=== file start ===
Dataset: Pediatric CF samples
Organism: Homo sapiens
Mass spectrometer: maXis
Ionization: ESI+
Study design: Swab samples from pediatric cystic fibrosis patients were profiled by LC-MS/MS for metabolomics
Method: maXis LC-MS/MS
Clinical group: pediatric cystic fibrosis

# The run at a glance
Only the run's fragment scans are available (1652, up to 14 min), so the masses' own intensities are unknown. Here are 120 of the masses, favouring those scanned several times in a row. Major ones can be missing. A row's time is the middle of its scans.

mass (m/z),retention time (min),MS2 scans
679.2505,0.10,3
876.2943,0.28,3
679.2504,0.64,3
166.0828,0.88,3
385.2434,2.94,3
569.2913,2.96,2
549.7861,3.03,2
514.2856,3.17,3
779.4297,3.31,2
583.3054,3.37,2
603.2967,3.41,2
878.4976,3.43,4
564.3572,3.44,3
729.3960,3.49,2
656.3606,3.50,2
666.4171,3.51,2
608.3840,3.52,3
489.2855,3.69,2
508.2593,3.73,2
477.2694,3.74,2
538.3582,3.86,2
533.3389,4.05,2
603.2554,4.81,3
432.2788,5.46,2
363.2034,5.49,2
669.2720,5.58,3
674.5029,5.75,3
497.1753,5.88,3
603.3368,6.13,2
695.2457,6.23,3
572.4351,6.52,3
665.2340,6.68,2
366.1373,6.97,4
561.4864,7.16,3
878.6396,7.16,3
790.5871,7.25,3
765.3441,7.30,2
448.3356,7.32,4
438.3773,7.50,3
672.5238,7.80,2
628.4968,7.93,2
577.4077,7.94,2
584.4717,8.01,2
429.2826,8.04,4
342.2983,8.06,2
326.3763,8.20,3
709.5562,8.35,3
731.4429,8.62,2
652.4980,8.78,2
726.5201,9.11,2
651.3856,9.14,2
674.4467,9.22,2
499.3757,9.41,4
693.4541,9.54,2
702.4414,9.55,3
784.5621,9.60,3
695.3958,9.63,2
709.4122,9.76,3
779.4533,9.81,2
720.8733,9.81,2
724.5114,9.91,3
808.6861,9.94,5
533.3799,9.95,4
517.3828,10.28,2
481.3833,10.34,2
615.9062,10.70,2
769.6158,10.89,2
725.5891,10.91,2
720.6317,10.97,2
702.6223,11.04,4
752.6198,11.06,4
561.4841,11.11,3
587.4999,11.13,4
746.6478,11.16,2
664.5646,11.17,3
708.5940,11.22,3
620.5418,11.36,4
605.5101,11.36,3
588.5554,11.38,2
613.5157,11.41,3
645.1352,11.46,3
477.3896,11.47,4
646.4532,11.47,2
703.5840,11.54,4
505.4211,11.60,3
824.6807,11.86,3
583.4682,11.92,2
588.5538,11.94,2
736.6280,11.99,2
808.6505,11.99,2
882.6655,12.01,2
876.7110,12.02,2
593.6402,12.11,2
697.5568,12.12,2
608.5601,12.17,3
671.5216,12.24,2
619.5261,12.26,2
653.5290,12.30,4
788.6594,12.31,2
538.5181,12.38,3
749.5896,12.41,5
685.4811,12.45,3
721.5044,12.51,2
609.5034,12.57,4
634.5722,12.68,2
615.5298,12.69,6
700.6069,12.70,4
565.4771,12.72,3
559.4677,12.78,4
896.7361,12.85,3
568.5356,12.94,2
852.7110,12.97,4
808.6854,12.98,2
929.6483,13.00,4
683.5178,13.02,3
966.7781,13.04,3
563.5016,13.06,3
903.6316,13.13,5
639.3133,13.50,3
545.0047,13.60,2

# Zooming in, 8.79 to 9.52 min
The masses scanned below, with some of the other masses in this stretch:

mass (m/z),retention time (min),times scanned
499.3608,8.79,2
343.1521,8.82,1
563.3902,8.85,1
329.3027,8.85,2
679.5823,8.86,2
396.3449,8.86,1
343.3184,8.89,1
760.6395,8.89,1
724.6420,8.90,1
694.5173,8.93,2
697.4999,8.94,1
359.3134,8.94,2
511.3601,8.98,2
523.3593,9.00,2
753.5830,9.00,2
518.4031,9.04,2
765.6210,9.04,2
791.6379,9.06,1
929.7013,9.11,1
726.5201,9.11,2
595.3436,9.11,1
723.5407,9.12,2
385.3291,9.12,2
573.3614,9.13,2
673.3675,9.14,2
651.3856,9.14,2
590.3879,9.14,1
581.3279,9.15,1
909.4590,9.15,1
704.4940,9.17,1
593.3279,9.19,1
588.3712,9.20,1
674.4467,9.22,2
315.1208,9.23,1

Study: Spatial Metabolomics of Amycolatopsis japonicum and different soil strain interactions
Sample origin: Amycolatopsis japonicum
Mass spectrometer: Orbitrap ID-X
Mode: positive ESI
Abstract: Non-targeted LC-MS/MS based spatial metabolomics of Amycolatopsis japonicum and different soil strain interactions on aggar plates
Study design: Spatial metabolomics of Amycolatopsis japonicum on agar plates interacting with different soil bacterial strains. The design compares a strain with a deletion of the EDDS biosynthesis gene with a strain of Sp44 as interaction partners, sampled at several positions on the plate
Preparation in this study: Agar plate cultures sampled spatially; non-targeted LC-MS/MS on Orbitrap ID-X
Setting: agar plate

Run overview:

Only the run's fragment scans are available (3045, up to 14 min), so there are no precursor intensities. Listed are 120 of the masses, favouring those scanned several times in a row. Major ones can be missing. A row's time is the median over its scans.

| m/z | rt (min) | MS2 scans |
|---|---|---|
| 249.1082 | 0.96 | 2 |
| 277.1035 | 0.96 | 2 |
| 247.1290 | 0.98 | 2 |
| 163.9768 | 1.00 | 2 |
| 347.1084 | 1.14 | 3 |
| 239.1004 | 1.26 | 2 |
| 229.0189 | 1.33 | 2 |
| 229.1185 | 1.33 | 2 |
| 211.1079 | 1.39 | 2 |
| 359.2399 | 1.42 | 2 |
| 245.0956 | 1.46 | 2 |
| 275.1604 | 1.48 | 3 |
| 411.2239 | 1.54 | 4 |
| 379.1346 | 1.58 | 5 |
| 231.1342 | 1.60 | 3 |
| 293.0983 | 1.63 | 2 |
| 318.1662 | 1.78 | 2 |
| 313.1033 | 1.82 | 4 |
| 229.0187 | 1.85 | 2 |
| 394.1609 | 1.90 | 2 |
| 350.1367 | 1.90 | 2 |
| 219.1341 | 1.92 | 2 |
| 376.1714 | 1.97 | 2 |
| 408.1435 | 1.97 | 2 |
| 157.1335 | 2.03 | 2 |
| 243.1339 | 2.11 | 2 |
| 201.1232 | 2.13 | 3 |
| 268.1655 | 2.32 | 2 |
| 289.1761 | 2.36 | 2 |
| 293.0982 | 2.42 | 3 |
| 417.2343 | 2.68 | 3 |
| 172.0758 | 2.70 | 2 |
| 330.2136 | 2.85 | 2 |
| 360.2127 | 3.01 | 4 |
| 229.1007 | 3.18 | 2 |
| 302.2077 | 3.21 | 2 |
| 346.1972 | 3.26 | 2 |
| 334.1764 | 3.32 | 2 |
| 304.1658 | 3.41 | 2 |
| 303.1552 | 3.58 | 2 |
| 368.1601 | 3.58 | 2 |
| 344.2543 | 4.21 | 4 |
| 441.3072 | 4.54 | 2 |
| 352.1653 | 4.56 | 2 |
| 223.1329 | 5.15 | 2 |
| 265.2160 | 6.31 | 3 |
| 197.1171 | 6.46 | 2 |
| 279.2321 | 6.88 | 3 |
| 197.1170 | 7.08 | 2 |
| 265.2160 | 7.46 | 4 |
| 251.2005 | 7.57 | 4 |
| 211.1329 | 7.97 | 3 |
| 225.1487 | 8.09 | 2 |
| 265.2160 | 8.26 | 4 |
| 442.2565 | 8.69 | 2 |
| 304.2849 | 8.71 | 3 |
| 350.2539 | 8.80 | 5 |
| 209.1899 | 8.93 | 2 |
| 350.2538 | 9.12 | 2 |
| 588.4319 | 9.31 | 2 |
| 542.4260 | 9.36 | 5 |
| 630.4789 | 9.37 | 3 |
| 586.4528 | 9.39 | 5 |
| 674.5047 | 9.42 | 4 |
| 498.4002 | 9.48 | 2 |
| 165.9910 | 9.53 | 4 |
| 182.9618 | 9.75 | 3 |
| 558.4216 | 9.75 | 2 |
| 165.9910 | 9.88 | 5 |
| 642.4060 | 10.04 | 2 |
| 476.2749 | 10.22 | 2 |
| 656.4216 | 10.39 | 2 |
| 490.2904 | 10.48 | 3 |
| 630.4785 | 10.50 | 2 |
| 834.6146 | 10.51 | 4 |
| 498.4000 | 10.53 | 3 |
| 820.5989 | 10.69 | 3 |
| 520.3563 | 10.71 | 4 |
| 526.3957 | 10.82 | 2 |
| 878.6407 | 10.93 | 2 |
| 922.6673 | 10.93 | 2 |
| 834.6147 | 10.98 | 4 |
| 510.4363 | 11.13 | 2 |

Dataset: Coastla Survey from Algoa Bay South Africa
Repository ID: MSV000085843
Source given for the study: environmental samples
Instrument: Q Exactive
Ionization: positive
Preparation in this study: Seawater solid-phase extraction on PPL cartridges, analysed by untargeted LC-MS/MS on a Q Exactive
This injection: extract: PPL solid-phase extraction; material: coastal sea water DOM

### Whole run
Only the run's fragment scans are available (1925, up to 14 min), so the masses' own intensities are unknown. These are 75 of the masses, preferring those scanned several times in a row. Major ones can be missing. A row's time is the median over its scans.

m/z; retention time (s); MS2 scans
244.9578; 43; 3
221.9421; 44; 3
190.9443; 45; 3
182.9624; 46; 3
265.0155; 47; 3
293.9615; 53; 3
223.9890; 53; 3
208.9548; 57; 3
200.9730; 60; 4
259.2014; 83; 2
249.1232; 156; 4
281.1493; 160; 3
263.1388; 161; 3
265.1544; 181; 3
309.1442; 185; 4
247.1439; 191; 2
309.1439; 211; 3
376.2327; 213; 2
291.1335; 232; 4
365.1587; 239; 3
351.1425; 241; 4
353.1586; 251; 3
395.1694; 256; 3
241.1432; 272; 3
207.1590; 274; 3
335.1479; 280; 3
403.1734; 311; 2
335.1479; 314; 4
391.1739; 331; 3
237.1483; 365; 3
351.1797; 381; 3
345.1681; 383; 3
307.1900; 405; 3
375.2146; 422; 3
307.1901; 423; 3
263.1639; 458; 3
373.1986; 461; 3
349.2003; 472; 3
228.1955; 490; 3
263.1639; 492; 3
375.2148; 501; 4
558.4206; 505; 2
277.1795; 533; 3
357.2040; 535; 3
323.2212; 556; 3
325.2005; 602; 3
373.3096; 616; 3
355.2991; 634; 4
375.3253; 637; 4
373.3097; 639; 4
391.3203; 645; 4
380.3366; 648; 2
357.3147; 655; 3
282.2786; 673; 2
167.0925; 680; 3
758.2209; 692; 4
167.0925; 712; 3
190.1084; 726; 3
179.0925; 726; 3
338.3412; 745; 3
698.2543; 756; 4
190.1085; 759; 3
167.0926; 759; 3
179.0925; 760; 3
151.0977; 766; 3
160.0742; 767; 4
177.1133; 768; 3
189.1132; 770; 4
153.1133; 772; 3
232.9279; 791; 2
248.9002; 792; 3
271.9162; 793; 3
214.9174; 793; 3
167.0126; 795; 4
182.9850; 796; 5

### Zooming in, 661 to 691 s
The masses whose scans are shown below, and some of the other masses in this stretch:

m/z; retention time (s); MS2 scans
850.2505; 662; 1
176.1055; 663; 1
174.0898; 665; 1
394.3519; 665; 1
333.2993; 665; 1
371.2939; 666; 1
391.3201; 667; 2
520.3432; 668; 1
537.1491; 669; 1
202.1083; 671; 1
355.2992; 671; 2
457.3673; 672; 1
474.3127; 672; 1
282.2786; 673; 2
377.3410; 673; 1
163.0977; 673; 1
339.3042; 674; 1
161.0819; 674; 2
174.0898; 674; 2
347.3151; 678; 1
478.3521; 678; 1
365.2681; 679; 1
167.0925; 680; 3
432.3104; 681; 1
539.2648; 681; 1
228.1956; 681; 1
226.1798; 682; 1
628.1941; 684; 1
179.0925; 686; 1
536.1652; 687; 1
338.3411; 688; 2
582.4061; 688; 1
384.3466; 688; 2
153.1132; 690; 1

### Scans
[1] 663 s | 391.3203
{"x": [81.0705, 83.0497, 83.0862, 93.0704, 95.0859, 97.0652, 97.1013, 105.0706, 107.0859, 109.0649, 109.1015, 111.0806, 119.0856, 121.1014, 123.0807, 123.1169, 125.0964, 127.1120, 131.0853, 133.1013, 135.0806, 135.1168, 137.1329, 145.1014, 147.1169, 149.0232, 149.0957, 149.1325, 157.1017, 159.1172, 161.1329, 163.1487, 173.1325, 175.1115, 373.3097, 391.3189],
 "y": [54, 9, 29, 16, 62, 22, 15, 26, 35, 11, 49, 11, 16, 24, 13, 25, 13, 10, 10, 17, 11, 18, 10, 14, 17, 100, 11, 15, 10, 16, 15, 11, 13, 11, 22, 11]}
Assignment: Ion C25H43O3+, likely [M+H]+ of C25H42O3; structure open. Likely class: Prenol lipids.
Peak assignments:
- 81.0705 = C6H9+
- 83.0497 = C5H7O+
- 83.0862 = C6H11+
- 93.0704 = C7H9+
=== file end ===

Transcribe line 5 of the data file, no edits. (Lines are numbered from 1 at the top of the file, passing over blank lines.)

Study design: Swab samples from pediatric cystic fibrosis patients were profiled by LC-MS/MS for metabolomics